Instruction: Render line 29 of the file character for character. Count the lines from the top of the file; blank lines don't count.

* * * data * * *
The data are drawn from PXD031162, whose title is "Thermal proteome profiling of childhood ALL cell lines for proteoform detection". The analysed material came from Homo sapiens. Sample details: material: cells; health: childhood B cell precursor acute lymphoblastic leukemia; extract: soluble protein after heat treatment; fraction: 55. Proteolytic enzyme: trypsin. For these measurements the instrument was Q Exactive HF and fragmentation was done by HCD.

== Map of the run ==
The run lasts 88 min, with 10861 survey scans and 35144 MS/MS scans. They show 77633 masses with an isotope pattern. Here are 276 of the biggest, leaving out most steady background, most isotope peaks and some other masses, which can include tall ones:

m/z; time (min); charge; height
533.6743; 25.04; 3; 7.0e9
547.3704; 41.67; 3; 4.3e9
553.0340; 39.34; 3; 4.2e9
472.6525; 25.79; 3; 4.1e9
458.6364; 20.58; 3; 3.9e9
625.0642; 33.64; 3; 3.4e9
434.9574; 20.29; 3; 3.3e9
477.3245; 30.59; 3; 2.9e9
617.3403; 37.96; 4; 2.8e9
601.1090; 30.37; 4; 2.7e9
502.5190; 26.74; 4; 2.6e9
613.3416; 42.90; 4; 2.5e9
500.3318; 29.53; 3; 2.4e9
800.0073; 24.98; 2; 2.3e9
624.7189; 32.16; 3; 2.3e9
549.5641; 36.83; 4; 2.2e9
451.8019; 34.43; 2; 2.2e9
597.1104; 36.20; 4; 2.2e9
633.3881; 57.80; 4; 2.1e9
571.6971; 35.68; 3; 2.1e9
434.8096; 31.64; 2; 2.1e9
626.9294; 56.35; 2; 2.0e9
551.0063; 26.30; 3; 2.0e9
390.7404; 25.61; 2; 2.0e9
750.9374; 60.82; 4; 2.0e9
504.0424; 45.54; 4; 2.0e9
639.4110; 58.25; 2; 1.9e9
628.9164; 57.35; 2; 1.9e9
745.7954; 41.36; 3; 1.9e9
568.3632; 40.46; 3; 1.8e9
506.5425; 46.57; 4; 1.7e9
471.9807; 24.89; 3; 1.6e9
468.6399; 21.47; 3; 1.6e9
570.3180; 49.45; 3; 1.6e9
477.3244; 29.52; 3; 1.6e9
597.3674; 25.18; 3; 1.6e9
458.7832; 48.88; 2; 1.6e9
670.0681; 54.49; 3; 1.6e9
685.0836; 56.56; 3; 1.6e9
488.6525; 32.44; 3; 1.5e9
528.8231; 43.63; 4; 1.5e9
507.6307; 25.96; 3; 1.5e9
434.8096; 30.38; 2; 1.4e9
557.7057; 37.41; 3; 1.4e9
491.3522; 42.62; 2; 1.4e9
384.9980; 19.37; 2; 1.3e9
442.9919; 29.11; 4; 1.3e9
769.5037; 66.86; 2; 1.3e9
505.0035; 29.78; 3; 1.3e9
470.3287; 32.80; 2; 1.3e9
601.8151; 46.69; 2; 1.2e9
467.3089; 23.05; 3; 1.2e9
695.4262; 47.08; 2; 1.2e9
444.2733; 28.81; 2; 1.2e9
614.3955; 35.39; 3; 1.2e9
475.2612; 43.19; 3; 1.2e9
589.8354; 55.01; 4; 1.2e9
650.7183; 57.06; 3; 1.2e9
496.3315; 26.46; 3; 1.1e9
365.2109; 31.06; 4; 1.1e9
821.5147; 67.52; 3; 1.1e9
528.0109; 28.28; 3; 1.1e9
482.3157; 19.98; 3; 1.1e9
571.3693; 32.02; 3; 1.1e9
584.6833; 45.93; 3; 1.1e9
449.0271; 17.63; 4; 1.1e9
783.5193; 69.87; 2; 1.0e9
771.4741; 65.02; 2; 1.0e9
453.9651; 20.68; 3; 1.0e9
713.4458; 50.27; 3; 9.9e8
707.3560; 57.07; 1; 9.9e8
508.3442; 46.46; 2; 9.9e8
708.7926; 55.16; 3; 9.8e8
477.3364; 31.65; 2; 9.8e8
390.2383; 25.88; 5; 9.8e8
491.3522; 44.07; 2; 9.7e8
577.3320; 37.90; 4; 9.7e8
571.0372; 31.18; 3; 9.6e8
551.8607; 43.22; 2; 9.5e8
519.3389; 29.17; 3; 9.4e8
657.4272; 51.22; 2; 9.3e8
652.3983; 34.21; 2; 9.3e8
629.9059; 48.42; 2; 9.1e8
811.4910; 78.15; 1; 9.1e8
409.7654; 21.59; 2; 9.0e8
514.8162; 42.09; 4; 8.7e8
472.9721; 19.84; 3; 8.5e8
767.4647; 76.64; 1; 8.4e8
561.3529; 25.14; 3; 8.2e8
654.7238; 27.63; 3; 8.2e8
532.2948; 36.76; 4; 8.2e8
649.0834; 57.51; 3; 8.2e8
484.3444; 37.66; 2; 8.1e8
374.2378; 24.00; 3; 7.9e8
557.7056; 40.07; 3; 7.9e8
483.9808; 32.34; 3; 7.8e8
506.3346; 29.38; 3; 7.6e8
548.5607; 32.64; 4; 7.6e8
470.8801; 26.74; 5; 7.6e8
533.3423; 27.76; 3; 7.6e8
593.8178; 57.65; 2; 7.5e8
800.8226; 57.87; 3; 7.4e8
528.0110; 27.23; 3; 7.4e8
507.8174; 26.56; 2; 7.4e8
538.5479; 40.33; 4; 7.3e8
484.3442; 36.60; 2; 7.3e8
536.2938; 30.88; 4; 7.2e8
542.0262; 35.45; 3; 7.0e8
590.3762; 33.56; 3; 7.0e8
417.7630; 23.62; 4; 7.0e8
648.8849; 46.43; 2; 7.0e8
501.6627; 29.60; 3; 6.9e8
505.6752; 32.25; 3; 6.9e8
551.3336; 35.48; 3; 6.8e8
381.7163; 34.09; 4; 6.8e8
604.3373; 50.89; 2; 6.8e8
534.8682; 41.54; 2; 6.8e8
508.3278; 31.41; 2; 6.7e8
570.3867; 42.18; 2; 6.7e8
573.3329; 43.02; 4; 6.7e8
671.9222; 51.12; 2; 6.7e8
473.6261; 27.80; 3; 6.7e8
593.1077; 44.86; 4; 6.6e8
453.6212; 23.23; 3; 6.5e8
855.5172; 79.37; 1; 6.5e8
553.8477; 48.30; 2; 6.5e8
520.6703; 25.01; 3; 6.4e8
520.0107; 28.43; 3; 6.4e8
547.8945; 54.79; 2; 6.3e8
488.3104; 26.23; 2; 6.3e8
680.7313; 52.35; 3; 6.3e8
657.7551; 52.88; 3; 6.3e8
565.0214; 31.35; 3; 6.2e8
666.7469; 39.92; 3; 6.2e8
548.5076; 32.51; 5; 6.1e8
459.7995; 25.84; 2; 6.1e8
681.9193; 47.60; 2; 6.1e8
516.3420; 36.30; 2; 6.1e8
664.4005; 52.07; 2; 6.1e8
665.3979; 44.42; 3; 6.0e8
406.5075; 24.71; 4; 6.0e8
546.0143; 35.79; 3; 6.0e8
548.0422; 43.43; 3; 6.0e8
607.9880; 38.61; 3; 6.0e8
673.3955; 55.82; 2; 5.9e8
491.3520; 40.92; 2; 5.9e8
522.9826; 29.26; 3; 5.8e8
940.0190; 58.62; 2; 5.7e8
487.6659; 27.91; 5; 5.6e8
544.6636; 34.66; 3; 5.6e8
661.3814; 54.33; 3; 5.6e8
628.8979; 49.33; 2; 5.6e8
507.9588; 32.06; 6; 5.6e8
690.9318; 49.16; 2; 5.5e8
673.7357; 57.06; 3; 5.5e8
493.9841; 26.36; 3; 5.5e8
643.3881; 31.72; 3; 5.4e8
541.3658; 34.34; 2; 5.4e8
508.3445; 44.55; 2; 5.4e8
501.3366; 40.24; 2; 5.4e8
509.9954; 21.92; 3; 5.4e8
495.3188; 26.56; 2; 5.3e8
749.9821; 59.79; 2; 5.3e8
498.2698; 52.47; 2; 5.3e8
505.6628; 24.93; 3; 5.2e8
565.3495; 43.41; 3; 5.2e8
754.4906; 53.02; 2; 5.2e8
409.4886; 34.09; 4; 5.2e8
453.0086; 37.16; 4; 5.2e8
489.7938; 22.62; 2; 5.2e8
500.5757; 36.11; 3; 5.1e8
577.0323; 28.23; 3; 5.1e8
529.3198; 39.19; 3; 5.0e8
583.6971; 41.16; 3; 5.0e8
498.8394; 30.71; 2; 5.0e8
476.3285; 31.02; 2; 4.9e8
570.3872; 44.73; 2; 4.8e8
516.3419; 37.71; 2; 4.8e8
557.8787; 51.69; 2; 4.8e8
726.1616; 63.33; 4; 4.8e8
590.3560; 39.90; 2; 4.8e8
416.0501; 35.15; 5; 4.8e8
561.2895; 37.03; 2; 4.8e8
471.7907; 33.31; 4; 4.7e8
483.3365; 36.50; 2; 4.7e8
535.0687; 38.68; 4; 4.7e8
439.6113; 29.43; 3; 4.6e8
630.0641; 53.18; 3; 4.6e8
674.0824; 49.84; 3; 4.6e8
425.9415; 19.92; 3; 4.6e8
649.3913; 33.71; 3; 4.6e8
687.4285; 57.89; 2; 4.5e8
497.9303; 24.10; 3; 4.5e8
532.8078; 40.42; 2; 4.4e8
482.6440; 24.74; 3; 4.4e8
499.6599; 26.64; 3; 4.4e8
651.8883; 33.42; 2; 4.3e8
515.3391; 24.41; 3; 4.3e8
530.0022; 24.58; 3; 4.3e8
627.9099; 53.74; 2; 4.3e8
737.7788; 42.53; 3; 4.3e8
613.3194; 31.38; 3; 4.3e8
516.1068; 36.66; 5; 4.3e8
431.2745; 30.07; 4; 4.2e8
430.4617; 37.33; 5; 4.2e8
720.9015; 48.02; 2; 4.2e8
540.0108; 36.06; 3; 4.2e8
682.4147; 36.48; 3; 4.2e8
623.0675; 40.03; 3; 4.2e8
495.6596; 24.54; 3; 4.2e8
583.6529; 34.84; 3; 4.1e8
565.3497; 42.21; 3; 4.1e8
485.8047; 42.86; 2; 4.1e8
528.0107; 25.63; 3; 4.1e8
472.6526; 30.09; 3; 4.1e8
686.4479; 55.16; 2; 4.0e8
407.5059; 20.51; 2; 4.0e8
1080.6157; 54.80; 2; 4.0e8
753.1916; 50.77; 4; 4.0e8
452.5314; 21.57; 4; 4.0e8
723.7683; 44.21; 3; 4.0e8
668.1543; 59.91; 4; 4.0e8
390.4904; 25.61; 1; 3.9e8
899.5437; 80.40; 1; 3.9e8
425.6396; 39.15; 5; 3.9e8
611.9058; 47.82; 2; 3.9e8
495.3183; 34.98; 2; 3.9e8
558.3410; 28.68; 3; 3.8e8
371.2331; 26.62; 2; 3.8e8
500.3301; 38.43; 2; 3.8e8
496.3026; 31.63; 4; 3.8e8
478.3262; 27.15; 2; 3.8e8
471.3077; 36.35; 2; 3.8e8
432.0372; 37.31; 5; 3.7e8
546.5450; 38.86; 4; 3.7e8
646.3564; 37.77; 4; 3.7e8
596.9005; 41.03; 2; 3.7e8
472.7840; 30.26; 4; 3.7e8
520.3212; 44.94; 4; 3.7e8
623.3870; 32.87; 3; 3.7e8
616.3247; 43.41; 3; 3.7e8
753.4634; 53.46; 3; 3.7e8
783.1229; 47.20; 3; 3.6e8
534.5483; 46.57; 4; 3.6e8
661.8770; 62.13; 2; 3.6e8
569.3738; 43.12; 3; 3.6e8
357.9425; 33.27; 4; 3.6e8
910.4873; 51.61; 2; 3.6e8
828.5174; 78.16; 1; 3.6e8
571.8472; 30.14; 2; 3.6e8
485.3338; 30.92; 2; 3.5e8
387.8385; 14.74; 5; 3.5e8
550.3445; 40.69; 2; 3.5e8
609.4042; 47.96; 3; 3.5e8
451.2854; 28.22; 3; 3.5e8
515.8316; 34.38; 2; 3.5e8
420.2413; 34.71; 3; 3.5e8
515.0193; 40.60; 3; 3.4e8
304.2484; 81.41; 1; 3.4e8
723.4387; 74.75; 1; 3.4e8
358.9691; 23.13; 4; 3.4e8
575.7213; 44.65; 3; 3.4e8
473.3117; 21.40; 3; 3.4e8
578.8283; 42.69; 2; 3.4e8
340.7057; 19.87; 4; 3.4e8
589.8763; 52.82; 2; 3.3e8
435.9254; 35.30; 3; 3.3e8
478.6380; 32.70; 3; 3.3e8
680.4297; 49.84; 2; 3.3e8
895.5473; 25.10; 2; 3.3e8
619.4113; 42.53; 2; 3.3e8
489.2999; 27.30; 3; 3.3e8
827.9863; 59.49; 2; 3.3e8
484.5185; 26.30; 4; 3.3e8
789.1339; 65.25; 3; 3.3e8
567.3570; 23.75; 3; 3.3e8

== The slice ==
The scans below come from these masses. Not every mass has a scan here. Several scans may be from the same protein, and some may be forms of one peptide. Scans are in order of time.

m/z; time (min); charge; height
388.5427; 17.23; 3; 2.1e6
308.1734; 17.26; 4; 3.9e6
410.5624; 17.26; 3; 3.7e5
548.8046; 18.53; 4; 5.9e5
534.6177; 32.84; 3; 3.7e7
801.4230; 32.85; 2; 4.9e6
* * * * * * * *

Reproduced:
750.9374; 60.82; 4; 2.0e9